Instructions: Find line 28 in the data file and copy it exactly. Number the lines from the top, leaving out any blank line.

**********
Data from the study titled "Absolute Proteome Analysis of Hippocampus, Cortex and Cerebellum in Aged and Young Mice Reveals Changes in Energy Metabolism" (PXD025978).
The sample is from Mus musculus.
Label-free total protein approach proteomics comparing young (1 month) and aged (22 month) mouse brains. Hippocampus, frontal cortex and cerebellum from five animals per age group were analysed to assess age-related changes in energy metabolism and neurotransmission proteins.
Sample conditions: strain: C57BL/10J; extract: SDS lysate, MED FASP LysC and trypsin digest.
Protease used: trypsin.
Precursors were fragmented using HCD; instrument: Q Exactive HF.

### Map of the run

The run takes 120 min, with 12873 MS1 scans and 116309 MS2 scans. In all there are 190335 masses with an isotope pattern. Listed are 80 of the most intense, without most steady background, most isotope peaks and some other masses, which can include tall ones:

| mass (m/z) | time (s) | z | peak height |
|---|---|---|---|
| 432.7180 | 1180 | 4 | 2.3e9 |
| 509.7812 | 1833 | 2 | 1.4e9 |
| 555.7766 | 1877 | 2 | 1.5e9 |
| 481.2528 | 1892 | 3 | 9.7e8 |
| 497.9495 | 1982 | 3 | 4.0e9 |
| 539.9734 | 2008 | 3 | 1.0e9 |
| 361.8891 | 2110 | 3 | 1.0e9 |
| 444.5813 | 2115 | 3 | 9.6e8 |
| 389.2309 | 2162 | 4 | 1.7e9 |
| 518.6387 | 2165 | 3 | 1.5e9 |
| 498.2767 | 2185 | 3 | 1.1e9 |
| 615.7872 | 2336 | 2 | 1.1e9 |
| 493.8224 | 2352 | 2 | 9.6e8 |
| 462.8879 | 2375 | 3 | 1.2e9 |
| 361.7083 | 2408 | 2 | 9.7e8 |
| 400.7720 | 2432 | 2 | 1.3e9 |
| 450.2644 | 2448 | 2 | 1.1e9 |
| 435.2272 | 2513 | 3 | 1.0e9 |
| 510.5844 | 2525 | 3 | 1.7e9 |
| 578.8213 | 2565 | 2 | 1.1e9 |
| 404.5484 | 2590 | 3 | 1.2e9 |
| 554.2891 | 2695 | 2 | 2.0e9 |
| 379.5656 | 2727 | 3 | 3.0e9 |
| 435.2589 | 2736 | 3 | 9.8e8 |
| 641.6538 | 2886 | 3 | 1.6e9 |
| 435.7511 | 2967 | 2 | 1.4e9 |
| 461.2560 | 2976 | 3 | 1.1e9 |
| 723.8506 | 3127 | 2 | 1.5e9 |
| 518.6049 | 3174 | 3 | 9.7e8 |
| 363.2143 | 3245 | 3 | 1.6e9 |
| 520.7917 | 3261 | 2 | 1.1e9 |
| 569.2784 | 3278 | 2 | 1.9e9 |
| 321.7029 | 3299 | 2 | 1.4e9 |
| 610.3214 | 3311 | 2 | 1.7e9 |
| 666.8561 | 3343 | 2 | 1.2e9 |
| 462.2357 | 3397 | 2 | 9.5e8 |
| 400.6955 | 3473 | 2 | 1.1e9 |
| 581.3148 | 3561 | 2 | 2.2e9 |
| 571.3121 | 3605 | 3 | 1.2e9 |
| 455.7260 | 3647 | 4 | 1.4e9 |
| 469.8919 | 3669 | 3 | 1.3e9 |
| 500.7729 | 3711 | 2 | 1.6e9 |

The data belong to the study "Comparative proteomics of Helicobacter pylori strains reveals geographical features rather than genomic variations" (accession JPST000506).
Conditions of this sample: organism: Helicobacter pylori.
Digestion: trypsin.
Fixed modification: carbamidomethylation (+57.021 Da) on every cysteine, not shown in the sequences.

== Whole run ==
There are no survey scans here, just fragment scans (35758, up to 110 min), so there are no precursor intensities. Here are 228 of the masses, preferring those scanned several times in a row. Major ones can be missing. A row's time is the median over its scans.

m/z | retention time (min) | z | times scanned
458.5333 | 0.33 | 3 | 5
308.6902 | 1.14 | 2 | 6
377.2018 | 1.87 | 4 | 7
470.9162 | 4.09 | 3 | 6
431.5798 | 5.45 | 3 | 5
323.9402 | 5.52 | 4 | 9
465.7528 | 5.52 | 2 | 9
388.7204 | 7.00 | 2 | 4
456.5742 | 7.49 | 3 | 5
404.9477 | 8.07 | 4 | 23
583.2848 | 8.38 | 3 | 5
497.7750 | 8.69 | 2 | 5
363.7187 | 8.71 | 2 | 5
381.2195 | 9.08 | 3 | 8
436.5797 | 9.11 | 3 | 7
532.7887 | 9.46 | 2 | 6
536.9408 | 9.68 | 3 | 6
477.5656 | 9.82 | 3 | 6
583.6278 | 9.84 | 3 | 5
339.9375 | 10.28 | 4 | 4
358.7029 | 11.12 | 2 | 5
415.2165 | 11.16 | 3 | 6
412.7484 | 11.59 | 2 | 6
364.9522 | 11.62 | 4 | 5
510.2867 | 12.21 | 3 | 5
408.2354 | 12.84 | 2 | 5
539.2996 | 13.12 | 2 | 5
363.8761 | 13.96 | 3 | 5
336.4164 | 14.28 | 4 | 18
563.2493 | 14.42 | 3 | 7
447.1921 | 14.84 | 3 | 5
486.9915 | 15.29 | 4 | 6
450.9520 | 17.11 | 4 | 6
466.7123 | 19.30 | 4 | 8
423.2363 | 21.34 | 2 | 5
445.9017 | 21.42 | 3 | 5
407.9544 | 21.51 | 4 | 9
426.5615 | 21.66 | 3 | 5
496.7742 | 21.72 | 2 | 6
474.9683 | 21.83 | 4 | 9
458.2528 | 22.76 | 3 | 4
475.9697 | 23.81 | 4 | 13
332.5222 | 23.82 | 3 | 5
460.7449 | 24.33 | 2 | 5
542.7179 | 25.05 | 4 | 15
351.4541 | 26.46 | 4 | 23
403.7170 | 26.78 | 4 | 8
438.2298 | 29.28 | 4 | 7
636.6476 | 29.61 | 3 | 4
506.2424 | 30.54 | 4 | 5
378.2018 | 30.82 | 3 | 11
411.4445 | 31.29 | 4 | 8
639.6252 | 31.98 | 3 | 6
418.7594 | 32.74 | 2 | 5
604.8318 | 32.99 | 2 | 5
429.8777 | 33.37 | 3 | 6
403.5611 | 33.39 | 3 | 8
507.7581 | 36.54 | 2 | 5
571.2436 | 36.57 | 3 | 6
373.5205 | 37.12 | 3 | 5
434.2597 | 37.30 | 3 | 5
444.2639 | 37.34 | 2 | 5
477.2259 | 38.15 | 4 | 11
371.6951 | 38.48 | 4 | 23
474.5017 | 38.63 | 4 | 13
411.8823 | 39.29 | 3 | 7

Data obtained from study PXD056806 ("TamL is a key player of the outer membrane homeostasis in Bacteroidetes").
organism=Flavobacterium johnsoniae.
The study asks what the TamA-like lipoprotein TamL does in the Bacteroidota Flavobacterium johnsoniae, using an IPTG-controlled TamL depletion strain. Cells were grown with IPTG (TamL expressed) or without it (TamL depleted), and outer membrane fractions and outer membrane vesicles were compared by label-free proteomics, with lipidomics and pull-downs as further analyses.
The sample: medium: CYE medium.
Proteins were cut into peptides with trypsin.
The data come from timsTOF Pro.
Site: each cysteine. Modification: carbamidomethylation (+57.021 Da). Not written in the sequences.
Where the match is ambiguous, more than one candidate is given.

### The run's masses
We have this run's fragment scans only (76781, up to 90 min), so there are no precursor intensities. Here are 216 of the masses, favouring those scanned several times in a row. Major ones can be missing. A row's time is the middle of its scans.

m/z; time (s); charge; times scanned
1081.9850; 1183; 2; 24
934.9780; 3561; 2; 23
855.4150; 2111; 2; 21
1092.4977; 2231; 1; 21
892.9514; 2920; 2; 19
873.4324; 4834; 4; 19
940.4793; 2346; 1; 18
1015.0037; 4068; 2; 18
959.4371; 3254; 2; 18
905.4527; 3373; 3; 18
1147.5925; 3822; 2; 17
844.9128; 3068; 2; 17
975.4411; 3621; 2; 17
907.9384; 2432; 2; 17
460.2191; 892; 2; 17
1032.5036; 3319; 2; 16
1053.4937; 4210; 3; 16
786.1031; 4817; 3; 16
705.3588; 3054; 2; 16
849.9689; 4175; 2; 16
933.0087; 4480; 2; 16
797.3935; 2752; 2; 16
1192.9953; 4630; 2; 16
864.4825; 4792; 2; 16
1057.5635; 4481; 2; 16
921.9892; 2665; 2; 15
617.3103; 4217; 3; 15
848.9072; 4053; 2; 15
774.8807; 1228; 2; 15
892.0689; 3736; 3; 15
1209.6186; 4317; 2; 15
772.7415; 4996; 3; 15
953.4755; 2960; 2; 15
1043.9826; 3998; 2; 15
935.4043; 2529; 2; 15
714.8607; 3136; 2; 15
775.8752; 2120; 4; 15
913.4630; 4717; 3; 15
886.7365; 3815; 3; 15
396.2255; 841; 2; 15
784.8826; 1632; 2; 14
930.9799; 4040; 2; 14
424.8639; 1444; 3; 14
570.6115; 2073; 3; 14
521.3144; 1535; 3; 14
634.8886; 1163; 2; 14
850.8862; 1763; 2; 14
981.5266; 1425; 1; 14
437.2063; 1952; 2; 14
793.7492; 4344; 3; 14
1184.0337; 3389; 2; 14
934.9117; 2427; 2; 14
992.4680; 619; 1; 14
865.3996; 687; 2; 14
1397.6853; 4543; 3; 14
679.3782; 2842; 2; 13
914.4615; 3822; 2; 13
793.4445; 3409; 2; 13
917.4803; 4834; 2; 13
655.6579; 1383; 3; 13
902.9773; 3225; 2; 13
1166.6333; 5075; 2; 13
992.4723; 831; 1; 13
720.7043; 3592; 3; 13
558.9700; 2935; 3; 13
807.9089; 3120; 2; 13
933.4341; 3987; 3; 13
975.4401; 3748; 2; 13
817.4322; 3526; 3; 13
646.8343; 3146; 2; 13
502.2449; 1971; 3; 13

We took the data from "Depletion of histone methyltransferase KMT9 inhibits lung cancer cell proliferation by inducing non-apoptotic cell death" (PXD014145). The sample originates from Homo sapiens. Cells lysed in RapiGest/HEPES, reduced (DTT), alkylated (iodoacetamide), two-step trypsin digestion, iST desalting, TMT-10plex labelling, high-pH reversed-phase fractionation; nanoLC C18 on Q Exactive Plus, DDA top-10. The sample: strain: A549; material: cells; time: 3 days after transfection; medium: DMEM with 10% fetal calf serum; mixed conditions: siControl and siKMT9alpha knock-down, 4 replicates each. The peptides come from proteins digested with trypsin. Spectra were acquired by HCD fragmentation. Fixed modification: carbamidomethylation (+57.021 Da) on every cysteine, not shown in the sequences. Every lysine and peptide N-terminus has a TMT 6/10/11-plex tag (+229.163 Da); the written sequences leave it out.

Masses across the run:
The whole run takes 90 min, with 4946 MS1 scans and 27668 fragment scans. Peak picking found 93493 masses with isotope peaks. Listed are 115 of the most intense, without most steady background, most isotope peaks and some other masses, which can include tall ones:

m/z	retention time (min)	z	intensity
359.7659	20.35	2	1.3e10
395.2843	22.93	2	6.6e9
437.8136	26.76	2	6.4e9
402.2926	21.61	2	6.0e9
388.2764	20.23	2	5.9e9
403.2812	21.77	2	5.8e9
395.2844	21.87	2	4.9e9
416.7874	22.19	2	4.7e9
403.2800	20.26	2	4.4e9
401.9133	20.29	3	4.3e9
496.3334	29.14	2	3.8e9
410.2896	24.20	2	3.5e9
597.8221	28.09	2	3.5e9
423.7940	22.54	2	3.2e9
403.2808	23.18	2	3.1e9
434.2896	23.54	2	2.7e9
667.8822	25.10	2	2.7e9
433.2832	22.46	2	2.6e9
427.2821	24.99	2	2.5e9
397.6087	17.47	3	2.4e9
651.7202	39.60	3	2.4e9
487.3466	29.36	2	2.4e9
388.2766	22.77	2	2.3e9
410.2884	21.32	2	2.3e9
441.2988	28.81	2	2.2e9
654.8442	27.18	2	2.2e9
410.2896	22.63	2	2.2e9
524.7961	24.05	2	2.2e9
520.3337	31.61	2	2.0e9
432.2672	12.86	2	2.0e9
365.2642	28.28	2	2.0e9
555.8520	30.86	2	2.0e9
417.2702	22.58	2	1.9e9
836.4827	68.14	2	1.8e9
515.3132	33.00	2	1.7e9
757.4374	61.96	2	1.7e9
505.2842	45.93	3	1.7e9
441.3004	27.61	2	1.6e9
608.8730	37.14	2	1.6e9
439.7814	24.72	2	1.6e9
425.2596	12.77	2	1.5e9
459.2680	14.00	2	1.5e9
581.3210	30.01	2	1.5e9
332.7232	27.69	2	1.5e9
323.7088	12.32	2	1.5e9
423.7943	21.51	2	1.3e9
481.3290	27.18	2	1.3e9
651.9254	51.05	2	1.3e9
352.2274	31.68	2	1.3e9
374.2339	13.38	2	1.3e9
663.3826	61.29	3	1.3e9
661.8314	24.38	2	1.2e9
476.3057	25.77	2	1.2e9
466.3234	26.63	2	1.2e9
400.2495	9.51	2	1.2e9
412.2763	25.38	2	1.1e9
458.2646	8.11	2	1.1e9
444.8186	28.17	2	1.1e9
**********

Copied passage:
| 435.2272 | 2513 | 3 | 1.0e9 |